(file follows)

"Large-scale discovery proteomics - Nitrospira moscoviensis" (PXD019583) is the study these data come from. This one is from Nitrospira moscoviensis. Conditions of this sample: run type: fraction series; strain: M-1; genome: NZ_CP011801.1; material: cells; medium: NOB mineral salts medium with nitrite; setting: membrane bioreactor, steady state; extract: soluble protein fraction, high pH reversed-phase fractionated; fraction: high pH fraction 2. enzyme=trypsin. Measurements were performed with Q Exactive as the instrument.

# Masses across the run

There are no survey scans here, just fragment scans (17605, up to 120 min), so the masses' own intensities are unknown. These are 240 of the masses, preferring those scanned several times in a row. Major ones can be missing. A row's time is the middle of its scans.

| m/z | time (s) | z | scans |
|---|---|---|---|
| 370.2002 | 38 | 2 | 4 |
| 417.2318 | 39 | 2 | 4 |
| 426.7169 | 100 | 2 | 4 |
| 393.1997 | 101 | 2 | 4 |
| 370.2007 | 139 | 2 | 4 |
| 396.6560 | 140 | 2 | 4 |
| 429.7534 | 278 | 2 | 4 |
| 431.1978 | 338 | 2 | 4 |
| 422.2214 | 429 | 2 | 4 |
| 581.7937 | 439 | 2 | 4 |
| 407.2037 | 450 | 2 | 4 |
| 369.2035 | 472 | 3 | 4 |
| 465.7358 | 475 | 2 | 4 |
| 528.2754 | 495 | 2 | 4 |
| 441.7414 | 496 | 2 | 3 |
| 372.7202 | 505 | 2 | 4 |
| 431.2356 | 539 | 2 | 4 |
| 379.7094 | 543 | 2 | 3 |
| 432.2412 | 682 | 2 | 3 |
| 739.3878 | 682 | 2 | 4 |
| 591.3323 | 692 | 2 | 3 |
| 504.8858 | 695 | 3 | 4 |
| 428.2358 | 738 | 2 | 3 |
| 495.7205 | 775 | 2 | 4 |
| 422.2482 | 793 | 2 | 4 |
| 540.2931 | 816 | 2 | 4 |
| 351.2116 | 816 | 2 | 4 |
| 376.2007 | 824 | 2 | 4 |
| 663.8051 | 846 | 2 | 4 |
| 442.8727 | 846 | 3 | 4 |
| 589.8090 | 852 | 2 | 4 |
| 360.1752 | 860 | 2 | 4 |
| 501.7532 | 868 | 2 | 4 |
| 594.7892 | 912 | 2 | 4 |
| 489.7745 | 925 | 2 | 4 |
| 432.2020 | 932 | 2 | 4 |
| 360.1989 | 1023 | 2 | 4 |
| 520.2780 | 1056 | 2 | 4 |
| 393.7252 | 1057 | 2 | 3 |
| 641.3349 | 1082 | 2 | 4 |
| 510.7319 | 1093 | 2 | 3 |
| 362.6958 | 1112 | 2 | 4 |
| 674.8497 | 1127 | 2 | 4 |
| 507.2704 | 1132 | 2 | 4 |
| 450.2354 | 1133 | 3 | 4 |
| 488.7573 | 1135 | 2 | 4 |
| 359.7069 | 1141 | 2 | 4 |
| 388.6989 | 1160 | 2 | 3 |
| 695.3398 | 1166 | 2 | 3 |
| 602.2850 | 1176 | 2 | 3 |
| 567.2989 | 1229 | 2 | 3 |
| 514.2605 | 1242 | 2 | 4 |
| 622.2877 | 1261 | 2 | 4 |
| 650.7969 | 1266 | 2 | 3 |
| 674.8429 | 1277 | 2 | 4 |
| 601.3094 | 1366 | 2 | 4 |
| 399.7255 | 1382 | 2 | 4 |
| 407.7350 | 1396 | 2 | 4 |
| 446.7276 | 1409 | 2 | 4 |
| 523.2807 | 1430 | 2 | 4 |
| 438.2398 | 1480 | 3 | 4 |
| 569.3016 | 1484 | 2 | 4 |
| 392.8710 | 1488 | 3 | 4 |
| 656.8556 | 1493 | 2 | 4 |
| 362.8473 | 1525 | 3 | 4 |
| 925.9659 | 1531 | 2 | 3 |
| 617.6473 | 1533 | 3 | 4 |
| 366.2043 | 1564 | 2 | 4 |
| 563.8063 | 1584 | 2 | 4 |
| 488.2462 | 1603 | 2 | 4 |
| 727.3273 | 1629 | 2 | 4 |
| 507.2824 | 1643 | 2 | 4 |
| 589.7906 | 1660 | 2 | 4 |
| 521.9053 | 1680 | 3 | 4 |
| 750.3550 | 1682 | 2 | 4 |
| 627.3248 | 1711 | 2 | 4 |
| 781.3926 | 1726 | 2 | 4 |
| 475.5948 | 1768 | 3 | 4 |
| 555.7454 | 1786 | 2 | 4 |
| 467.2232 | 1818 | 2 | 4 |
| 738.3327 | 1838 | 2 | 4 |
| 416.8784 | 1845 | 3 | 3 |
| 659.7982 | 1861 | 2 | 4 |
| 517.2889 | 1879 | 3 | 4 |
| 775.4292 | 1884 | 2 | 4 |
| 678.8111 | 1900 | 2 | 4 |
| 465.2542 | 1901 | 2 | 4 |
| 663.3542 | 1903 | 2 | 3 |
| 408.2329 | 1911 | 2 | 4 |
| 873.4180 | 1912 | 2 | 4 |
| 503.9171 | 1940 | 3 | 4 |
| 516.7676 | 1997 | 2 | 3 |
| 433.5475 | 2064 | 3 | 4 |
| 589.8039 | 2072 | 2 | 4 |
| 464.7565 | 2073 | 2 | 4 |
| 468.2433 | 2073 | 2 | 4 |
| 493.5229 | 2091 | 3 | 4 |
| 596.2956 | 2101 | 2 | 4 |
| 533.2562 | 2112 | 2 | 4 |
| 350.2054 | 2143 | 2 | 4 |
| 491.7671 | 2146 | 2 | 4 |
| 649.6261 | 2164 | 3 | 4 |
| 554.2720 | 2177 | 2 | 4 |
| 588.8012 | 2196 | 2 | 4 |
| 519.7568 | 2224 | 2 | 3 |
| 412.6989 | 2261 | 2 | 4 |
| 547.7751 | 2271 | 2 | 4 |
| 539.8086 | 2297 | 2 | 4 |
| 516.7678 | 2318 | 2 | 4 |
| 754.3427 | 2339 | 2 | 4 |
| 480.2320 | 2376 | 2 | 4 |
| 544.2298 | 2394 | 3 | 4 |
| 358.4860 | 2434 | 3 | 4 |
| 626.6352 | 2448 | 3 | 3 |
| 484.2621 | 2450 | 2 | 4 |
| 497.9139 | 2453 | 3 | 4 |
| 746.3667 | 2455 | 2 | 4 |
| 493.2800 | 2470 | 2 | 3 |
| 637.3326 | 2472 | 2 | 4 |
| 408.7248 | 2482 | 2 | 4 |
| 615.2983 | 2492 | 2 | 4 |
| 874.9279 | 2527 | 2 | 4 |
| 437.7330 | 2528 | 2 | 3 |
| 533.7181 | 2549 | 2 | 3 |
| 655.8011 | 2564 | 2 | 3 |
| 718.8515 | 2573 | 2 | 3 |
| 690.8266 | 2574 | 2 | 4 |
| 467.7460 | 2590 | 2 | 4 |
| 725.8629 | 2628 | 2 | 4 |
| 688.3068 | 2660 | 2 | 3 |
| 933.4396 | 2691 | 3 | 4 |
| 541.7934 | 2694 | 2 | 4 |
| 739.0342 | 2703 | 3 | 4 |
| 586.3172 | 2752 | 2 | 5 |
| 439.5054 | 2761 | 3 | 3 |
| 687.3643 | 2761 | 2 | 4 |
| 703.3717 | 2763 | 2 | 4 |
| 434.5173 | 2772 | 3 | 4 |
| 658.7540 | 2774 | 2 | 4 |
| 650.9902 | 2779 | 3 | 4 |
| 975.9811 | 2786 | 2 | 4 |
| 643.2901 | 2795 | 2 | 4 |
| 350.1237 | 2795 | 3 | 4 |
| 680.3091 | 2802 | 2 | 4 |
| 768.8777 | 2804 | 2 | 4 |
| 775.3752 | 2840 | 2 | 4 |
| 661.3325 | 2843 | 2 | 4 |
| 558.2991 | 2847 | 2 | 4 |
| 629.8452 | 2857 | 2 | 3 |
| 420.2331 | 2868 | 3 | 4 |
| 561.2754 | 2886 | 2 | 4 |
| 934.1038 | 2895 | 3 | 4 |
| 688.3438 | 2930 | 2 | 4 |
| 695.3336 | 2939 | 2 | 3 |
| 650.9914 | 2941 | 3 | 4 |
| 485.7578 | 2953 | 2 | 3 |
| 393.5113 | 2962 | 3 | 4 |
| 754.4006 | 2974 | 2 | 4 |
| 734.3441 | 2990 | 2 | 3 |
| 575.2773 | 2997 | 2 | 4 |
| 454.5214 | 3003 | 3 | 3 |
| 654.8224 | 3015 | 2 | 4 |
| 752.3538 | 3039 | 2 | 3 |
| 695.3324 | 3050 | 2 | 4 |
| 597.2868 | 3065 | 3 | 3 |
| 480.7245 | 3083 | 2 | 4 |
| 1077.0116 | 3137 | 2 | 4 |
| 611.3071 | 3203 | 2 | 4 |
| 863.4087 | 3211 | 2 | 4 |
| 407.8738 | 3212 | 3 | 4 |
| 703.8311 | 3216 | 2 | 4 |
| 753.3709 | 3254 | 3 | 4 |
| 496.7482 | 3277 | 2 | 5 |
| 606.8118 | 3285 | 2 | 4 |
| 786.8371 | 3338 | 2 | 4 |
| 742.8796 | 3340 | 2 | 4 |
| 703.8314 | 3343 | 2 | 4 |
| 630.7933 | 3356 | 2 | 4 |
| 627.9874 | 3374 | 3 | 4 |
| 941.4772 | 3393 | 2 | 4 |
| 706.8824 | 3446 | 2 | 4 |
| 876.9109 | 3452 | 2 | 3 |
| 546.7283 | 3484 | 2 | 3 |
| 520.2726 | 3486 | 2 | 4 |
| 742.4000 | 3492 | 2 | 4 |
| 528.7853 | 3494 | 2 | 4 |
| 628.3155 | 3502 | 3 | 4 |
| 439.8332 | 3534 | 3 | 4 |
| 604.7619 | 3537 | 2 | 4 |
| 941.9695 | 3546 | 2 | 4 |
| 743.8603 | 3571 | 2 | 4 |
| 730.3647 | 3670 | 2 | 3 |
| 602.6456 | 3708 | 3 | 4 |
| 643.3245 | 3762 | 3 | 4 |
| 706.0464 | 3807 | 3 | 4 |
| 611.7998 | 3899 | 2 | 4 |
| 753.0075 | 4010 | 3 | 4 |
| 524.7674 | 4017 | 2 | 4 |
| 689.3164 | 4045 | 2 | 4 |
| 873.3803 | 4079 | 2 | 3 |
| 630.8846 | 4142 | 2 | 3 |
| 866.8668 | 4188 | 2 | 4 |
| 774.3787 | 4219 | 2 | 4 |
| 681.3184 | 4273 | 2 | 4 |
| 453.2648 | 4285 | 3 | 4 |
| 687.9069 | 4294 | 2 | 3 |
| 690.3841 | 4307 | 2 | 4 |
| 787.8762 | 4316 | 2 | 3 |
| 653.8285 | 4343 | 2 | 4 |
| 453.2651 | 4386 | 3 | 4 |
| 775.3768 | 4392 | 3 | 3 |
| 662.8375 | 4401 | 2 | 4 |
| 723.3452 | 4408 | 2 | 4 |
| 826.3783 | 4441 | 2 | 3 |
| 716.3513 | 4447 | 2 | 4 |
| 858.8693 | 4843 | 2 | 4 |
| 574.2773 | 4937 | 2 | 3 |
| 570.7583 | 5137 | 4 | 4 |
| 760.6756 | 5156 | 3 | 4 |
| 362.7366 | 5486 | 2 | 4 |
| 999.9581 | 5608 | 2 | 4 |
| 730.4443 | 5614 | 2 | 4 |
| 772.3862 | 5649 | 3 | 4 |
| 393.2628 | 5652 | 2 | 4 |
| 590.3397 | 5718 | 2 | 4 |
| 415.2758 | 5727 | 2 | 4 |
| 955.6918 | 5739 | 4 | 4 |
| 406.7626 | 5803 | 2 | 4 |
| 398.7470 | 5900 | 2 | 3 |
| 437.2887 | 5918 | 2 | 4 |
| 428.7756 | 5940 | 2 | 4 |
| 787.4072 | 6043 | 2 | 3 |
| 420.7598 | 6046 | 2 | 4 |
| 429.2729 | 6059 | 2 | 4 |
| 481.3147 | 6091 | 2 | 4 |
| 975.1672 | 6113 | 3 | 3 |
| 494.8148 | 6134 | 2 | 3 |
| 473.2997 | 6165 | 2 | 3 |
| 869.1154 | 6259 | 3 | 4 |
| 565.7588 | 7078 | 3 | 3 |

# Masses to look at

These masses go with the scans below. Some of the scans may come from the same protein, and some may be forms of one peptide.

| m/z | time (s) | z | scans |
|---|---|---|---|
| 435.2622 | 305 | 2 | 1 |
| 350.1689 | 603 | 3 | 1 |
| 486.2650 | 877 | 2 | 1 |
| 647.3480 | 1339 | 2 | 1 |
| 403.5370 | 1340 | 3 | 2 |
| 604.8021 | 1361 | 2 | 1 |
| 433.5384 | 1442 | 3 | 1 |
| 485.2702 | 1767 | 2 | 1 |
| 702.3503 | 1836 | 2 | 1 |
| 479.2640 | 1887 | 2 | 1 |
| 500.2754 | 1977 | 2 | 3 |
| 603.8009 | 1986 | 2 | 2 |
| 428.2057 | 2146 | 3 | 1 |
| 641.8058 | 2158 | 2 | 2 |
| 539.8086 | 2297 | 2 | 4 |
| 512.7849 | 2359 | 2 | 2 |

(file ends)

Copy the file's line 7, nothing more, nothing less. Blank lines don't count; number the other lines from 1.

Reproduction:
| 417.2318 | 39 | 2 | 4 |